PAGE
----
Generation X-Ray

How will you commemorate this year's International Day of Radiology?generation xray

November is just around the corner, and with it comes a chance for all radiologists to celebrate.

Last year, the ACR, in conjunction with the European Society of Radiology and RSNA, celebrated the first International Day of Radiology (IDOR) on November 8. This is a day chosen to commemorate an event that radiologists know well — that fateful day 118 years ago when Wilhelm Conrad Roentgen first saw the shimmering light that would eventually become an X-ray.

Most people have received an X-ray, CT, or other imaging study, yet radiologists are not always the most visible members of a medical team. IDOR is a way to alert both health-care providers and their patients of the essential role radiologists play in health care. Ella A. Kazerooni, MD, FACR, chair of the ACR Appropriateness Criteria Expert Panel on Thoracic Imaging, says that one aspect of IDOR's importance of establishing the radiologist as a physical being and a physician, rather than someone who operates a machine or is cloistered away from the patient in a dark room. Instead, she says, "radiologists have a tremendous amount of knowledge about when diagnostic imaging is appropriate. That knowledge is an integral part of radiology as a discipline. And I don't think there's any other single discipline out there that they can lay claim to that." For Hedvig Hricak, MD, PhD, FACR, IDOR is about awareness: "IDOR helps raise awareness of the important role of radiologists and the value of imaging in patient management. IDOR is a wonderful vehicle for global outreach by the radiology community."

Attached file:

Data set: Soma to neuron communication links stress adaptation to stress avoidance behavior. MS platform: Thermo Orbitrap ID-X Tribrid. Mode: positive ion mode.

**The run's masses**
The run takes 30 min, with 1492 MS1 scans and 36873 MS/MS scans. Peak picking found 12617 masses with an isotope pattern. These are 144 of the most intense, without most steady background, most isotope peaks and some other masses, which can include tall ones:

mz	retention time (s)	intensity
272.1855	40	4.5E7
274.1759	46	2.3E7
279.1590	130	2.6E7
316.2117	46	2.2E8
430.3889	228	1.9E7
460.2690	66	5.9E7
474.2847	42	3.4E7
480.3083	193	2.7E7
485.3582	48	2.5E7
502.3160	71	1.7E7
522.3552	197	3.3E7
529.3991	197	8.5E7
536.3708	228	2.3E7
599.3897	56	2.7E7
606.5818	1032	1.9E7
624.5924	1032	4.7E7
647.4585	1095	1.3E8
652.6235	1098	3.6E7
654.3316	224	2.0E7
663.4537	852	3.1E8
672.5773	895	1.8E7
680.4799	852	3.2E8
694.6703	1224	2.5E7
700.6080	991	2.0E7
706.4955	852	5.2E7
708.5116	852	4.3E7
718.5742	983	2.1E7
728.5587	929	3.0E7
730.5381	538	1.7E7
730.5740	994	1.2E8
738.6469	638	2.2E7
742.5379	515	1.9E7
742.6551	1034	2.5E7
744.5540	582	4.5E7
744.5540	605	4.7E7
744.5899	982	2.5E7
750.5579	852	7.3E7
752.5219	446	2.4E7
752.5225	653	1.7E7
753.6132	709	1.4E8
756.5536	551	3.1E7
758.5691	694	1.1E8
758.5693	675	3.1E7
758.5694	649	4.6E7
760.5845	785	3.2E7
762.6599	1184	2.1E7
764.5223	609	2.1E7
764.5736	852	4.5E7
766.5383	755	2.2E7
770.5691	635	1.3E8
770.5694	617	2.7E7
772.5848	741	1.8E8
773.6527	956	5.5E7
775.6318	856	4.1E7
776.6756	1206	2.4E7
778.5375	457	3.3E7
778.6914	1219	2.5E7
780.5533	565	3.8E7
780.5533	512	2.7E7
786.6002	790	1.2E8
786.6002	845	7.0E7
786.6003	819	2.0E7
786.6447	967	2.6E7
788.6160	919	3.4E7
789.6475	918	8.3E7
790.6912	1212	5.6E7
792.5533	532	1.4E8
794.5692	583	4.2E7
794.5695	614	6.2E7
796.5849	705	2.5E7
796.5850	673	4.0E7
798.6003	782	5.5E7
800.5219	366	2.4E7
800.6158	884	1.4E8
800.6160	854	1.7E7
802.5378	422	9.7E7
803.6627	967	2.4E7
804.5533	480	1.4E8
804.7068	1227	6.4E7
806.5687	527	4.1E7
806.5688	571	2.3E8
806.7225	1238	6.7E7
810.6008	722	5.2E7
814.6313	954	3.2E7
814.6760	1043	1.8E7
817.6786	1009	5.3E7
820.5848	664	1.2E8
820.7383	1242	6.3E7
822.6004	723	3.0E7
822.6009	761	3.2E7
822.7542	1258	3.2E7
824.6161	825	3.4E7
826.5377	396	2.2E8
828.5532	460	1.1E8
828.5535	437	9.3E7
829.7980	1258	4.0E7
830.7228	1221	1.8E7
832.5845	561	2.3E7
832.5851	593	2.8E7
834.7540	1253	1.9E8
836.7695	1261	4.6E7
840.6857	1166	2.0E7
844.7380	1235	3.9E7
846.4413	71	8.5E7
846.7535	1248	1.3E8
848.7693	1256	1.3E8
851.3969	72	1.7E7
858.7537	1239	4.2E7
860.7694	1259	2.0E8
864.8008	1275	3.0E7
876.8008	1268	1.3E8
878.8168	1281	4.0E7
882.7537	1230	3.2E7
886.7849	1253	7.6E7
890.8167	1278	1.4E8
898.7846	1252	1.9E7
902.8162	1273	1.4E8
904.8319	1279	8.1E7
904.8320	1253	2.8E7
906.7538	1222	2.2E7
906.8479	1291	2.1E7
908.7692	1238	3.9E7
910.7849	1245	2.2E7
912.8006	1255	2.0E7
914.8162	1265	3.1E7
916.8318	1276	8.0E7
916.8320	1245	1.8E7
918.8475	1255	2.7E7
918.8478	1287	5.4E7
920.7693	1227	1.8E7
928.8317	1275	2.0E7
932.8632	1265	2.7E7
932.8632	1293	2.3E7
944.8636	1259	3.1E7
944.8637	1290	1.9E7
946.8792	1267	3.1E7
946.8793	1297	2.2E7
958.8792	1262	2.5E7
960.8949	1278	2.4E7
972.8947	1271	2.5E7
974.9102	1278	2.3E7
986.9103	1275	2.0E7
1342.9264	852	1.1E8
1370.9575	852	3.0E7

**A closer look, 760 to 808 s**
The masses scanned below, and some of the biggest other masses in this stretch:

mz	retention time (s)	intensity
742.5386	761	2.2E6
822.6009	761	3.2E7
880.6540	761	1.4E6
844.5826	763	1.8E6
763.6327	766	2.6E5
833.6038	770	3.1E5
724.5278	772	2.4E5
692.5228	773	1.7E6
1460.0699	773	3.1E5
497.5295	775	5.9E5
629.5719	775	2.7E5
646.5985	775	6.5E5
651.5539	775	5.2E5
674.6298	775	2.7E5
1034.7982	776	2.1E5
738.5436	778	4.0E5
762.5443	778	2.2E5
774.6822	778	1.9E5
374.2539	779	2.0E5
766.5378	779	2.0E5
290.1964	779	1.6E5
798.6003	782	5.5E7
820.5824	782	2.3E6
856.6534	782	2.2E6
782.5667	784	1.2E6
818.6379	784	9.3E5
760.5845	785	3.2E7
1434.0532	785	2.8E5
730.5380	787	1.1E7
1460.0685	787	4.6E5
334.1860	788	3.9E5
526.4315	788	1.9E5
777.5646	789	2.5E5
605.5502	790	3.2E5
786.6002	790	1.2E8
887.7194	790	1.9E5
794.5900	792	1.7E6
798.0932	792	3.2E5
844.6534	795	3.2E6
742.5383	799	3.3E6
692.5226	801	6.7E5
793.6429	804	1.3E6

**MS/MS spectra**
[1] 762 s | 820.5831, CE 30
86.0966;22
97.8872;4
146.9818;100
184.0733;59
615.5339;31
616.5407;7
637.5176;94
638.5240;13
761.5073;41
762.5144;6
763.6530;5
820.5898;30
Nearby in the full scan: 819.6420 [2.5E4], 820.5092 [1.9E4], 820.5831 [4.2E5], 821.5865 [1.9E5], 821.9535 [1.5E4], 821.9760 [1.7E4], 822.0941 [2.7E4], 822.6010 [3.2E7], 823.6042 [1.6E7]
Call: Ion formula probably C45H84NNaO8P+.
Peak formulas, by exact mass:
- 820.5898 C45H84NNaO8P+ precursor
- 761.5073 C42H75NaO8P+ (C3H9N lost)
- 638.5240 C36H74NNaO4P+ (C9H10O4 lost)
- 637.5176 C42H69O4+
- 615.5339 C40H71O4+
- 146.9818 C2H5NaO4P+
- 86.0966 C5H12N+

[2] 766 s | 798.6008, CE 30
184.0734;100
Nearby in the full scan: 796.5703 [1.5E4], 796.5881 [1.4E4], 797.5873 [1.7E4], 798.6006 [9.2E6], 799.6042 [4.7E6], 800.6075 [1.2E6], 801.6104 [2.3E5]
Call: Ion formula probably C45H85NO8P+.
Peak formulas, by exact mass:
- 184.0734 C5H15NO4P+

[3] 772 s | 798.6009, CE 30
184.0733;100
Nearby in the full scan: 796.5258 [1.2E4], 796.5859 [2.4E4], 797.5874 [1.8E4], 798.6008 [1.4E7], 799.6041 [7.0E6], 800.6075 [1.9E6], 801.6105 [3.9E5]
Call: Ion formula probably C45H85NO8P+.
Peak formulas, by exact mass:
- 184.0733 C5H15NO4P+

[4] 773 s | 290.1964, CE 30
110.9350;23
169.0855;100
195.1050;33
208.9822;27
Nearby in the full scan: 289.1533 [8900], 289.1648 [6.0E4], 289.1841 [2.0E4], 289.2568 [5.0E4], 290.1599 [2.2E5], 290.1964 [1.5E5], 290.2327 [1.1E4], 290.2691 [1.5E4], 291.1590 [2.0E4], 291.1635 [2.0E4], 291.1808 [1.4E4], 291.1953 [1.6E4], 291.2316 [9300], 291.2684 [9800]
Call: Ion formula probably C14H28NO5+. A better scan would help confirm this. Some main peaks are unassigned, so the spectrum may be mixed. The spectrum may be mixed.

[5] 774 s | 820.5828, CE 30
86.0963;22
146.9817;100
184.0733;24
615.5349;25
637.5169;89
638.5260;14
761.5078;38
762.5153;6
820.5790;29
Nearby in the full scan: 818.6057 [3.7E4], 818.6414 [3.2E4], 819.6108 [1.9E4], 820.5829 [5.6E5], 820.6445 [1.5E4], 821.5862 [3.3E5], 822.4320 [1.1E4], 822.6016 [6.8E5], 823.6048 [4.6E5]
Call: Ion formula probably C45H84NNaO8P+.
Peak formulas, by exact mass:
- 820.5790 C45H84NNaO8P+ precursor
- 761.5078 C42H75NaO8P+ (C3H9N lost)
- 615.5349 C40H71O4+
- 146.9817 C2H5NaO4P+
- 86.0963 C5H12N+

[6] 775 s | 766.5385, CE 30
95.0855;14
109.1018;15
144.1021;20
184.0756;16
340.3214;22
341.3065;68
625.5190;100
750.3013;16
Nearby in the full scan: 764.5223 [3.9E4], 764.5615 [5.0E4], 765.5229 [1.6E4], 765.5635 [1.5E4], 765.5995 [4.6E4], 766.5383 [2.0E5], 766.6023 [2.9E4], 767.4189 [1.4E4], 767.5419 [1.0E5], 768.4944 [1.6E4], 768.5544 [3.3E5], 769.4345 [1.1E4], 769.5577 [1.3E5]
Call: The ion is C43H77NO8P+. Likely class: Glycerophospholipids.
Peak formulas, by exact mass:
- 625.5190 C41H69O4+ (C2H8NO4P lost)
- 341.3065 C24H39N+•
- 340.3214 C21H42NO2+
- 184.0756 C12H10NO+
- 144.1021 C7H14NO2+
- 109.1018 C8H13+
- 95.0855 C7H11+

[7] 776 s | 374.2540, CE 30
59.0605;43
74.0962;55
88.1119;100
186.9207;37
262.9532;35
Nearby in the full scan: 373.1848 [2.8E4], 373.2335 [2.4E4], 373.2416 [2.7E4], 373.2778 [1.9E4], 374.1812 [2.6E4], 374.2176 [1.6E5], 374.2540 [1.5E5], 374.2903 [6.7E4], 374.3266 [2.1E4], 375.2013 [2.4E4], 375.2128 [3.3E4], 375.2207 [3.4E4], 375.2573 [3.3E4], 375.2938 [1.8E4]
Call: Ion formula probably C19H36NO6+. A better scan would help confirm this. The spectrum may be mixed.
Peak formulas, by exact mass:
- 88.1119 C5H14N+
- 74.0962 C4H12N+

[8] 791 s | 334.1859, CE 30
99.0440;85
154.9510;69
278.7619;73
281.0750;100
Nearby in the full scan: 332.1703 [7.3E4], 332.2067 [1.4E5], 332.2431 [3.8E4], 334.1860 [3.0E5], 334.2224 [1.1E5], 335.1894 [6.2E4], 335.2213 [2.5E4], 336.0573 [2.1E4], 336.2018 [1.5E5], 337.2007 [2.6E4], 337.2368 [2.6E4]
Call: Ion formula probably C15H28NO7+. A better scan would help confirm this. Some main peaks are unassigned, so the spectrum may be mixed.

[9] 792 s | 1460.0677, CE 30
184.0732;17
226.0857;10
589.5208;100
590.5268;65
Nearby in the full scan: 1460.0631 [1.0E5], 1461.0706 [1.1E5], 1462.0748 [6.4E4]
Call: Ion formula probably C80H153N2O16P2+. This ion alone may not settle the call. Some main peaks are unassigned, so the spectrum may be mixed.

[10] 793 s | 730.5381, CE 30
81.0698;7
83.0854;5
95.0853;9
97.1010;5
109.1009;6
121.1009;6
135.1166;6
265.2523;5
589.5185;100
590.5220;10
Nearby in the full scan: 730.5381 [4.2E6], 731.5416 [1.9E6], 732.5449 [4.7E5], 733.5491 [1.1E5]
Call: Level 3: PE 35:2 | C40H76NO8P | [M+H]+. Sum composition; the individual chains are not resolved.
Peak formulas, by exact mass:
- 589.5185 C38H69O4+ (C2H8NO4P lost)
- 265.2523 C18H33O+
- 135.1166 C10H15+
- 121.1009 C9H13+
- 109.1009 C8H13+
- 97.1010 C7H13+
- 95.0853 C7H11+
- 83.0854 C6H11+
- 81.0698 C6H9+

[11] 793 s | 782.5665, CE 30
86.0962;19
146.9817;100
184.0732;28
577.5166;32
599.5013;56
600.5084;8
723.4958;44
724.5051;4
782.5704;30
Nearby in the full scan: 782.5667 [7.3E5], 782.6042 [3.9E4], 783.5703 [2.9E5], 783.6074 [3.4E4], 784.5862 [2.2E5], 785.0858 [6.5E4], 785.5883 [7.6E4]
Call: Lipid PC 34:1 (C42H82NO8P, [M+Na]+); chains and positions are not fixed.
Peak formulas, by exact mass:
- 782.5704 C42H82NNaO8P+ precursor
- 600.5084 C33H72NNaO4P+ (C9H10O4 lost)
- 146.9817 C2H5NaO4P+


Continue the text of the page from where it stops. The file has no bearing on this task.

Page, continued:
Continuing the Legacy

The theme for the second annual IDOR will be lung imaging, with activities and advocacy efforts revolving around the importance of radiology in detecting, diagnosing, and managing lung diseases. Recently the initial data from the National Lung Cancer Screening Trial cost effectiveness analysis suggested that CT lung cancer screening for high-risk patients is as cost effective, it not more cost effective, than other cancer screenings.2 This data will hopefully achieve widespread lung CT screening for at-risk individuals.

Carving the Path

Last year's IDOR included plenty of activities, including press events, open lectures, and symposia. The German Radiological Society mailed birthday packages to more than 2,000 radiology departments. The packages contained cards, information brochures for patients, and even balloons. Hricak was especially excited to see the ESR's publication of "Making Cancer Visible: The Role of Imaging in Oncology," which explains the many ways imaging contributes to cancer care. The free booklet is available at

Last year's IDOR was a chance not only to increase the visibility of radiological practices to the public, but also to work with lawmakers to protect patients from unnecessary decreases in imaging exams. The ACR urged Congress to pass the Diagnostic Imaging Services Access Protection Act (H.R. 3269/S. 2347), which would prohibit CMS from applying the multiple procedure payment reduction (MPPR) until an expert panel conducted a study of professional-component efficiencies.

Ultimately, no matter how you celebrate, the International Day of Radiology is making radiology visible and bringing the specialty to the center of health care. Kazerooni says, "One of the reasons we need to be more visible is so that we can showcase what radiologists can bring to the table when it comes to diagnostic testing for patients, when providers should consider imaging studies, and how referring physicians can make sure that it's the right test for the right patient." Recognizing IDOR is one more step in the right direction of bringing radiology into the medical foreground, as radiologists continue to find dynamic, engaging ways of reaching the patients who need imaging most.

For more information about the International Day of Radiology, visit To find out more about the ACR's role in the event and to access a toolkit of online resources, visit

2. National Lung Screening Trial Research Team. “Reduced Lung Cancer Mortality with Low Dose Computed Tomographic Screening.” In press.

By Meghan Edwards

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